Have you ever had one of those days when it seems that everyone else has it all together? You find yourself staring at images and readings posts that make your own life seem small. On those vulnerable days, it’s easy to feel that somehow you are doing something wrong or are just way behind everybody else.
But, from my experience as a coach and therapist, the outside of someone does not always reflect the inside.
It is the rare few who have not struggled or had to work through issues of pain and unhappiness in their lives. It happens to most people at some point along their journey. And while the success and happiness of others is to be celebrated, it’s important to keep things in perspective.
On the days where you feel the whole world is dancing while you are just trying to put one foot in front of the other; be easy with yourself. Sometimes putting one foot in front of the other is all that may be required. There is nothing wrong with accepting how you feel on those days and then assessing what you can, or need to do, to make things better.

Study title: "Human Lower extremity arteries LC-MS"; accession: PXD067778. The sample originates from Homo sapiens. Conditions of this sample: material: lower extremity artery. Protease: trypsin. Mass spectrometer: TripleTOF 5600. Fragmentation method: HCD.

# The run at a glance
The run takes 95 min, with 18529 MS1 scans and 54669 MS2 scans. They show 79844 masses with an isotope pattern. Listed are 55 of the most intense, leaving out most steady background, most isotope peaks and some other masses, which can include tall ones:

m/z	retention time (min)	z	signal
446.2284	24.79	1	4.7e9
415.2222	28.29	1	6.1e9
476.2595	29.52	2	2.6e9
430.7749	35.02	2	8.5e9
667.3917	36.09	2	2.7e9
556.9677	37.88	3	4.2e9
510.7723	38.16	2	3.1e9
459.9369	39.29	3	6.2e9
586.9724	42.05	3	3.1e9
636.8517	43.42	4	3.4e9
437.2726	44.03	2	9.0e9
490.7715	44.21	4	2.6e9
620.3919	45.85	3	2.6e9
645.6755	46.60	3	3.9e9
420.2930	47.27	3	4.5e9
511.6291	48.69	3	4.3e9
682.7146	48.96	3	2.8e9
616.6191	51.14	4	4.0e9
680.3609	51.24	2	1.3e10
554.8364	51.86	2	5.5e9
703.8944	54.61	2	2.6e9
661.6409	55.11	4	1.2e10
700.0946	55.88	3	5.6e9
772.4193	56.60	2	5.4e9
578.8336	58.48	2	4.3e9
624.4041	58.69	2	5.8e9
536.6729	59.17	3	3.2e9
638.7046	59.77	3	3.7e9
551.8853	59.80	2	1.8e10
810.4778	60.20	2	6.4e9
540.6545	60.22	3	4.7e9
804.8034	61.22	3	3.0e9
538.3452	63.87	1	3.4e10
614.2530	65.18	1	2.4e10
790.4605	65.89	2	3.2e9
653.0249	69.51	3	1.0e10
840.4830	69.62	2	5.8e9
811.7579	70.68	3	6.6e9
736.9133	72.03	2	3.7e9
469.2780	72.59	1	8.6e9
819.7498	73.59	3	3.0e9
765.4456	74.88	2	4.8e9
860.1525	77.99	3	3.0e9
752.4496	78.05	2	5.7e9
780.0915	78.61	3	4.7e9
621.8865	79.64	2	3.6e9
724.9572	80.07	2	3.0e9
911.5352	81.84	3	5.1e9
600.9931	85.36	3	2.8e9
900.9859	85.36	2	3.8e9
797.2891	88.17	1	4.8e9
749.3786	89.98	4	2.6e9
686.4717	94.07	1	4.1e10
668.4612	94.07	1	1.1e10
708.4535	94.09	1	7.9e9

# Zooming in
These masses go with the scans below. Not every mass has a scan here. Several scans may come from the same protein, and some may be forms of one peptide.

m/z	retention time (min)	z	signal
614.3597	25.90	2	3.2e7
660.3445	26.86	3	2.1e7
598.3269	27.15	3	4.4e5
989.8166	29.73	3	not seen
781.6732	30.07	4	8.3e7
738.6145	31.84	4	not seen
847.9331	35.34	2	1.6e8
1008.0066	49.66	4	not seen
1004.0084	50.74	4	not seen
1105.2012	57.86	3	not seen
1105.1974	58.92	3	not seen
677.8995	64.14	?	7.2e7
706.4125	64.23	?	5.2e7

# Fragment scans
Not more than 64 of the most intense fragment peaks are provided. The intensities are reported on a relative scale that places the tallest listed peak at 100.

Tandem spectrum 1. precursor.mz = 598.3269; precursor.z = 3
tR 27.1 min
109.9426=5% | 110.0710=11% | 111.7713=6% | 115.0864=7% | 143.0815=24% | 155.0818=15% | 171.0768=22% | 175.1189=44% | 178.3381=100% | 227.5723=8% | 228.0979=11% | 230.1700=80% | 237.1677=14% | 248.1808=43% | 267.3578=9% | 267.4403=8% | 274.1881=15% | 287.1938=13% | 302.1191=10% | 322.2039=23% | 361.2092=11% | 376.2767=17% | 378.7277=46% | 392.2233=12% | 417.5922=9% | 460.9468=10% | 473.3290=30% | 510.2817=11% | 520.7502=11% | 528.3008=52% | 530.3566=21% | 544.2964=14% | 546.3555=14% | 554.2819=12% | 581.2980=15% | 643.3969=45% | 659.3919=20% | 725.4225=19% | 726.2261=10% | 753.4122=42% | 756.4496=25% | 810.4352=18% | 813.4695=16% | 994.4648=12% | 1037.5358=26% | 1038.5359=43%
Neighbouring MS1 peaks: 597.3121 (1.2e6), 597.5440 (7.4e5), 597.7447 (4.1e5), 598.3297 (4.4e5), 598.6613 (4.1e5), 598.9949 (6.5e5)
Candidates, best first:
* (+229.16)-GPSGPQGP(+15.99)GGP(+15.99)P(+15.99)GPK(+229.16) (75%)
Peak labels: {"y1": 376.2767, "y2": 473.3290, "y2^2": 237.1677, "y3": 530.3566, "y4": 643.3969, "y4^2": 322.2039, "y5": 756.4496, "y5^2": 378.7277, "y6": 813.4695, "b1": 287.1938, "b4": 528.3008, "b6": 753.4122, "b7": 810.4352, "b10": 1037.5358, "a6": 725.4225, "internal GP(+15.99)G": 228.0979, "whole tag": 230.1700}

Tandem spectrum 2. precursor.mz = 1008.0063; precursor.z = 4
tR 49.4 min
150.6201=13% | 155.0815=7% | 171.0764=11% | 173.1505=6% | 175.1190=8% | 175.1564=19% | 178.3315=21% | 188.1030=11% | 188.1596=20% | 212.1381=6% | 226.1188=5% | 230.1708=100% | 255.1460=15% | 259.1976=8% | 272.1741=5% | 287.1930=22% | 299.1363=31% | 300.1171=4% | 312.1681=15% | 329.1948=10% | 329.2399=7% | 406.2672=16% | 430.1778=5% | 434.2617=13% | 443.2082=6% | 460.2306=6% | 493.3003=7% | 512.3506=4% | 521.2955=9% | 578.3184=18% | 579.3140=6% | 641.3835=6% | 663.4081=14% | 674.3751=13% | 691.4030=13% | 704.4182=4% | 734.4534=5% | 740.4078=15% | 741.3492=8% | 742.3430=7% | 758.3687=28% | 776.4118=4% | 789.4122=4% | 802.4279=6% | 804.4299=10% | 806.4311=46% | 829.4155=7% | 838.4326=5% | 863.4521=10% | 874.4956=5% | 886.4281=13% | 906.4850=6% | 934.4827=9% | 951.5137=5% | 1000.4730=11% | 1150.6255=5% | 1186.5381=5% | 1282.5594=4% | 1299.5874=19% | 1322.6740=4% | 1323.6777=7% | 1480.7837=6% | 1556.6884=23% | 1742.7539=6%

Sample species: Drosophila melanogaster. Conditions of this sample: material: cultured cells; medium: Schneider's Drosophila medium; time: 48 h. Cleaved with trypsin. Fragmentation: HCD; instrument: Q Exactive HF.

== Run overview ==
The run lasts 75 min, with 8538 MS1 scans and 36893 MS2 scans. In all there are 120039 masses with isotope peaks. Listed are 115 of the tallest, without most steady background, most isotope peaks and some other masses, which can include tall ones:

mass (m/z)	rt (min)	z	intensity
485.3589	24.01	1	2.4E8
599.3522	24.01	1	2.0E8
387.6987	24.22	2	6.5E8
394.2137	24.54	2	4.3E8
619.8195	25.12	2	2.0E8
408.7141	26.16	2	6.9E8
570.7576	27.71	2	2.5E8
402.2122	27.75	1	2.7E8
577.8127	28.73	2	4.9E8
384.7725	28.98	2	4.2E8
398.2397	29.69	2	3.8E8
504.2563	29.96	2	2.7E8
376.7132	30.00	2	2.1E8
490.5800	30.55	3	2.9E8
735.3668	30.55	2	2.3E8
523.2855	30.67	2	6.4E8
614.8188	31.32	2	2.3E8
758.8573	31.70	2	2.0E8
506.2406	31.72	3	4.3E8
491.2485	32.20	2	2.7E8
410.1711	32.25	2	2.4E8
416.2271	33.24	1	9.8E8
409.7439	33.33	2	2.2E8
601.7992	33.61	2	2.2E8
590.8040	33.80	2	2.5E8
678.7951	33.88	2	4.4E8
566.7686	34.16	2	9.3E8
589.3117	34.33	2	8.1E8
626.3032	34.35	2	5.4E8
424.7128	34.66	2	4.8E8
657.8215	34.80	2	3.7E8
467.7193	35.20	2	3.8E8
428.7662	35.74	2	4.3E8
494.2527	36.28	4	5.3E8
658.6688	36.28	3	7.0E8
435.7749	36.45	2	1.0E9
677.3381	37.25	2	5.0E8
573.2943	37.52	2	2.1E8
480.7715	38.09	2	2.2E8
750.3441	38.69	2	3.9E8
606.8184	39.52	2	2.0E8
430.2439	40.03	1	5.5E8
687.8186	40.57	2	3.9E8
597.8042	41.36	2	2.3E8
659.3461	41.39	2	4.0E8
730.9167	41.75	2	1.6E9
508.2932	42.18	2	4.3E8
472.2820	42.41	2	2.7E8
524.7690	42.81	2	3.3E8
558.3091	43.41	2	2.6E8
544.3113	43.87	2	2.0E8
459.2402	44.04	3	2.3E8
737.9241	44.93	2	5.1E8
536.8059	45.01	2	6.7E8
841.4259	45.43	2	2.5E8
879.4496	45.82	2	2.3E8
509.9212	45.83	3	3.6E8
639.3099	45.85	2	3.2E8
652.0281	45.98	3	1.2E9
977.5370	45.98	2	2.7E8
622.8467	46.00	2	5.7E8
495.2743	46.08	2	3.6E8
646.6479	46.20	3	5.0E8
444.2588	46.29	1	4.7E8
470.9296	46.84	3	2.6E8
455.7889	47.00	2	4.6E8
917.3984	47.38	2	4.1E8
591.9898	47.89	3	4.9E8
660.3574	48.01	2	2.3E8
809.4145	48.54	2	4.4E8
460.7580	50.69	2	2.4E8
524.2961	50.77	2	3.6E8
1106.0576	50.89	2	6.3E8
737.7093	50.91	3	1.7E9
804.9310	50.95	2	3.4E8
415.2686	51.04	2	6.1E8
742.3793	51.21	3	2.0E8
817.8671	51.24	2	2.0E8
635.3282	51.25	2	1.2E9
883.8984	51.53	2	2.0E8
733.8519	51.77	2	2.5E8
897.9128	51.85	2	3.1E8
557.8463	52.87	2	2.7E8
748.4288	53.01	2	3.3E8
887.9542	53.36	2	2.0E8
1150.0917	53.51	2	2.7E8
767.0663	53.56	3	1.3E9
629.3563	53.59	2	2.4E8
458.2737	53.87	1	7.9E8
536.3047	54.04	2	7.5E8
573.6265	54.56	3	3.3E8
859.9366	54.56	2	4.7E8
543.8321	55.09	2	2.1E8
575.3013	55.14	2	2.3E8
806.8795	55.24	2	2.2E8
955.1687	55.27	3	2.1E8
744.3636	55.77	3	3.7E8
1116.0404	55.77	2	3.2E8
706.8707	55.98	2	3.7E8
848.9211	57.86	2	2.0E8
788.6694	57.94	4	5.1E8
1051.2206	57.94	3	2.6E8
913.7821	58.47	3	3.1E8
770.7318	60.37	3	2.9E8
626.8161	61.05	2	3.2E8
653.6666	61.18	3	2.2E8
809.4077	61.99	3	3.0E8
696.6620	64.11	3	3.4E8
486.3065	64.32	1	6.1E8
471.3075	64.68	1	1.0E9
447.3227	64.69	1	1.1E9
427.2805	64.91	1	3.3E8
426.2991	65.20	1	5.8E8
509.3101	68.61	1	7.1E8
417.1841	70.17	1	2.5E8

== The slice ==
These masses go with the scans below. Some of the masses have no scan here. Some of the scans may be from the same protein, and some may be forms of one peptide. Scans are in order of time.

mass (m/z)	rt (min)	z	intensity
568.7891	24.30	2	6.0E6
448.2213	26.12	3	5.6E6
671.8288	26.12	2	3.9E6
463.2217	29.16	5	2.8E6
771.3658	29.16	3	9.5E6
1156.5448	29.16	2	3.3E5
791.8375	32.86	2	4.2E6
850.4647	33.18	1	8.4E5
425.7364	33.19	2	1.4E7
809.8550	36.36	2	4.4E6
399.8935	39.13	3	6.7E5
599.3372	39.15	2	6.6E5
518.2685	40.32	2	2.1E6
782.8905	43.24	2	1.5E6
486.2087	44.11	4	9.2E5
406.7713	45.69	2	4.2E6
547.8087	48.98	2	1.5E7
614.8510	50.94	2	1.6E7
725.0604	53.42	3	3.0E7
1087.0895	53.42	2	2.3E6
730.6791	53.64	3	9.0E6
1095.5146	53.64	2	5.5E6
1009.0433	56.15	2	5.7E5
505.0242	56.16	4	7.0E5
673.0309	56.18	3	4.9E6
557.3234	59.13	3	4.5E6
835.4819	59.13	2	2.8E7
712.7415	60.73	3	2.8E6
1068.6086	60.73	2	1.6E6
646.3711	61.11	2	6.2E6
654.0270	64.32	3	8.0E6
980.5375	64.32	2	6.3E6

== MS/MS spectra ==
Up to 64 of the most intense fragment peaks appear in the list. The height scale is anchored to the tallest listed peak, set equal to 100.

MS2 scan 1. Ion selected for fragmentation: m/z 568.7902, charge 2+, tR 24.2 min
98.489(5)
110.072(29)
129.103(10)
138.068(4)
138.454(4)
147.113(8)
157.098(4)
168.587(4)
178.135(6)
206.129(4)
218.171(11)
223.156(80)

I have found that identifying what you feel, or noticing how your body feels, can help you figure out what you may need. Here are two anxiety mindsets and the actions that help:
Frustration, anger, irritation and physical tension
These emotions usually shift through concrete action. You can use the fuel of these emotions to do things that will move you forward. Make that call for coffee; send that email; work on your resume; practice your speech; whatever you need to do break up the feeling of being stuck. Concrete actions moves energy and that will help you feel better.
Sadness, worry, fear and physical exhaustion
These emotions usually mean you need support and recuperation. Connect with people who “get” you; shut your office door for 20 minutes; take a nap; sit somewhere quiet and take some slow deep breaths. Supporting yourself this way will help relax you into a better frame of mind.
In general, when you are having a day of anxiety and stress, limit the time you spend looking at other people’s lives. It usually won’t make you feel better. Keep the focus on yourself and handle what really matters to you at this time.
This article originally appeared on LinkedIn: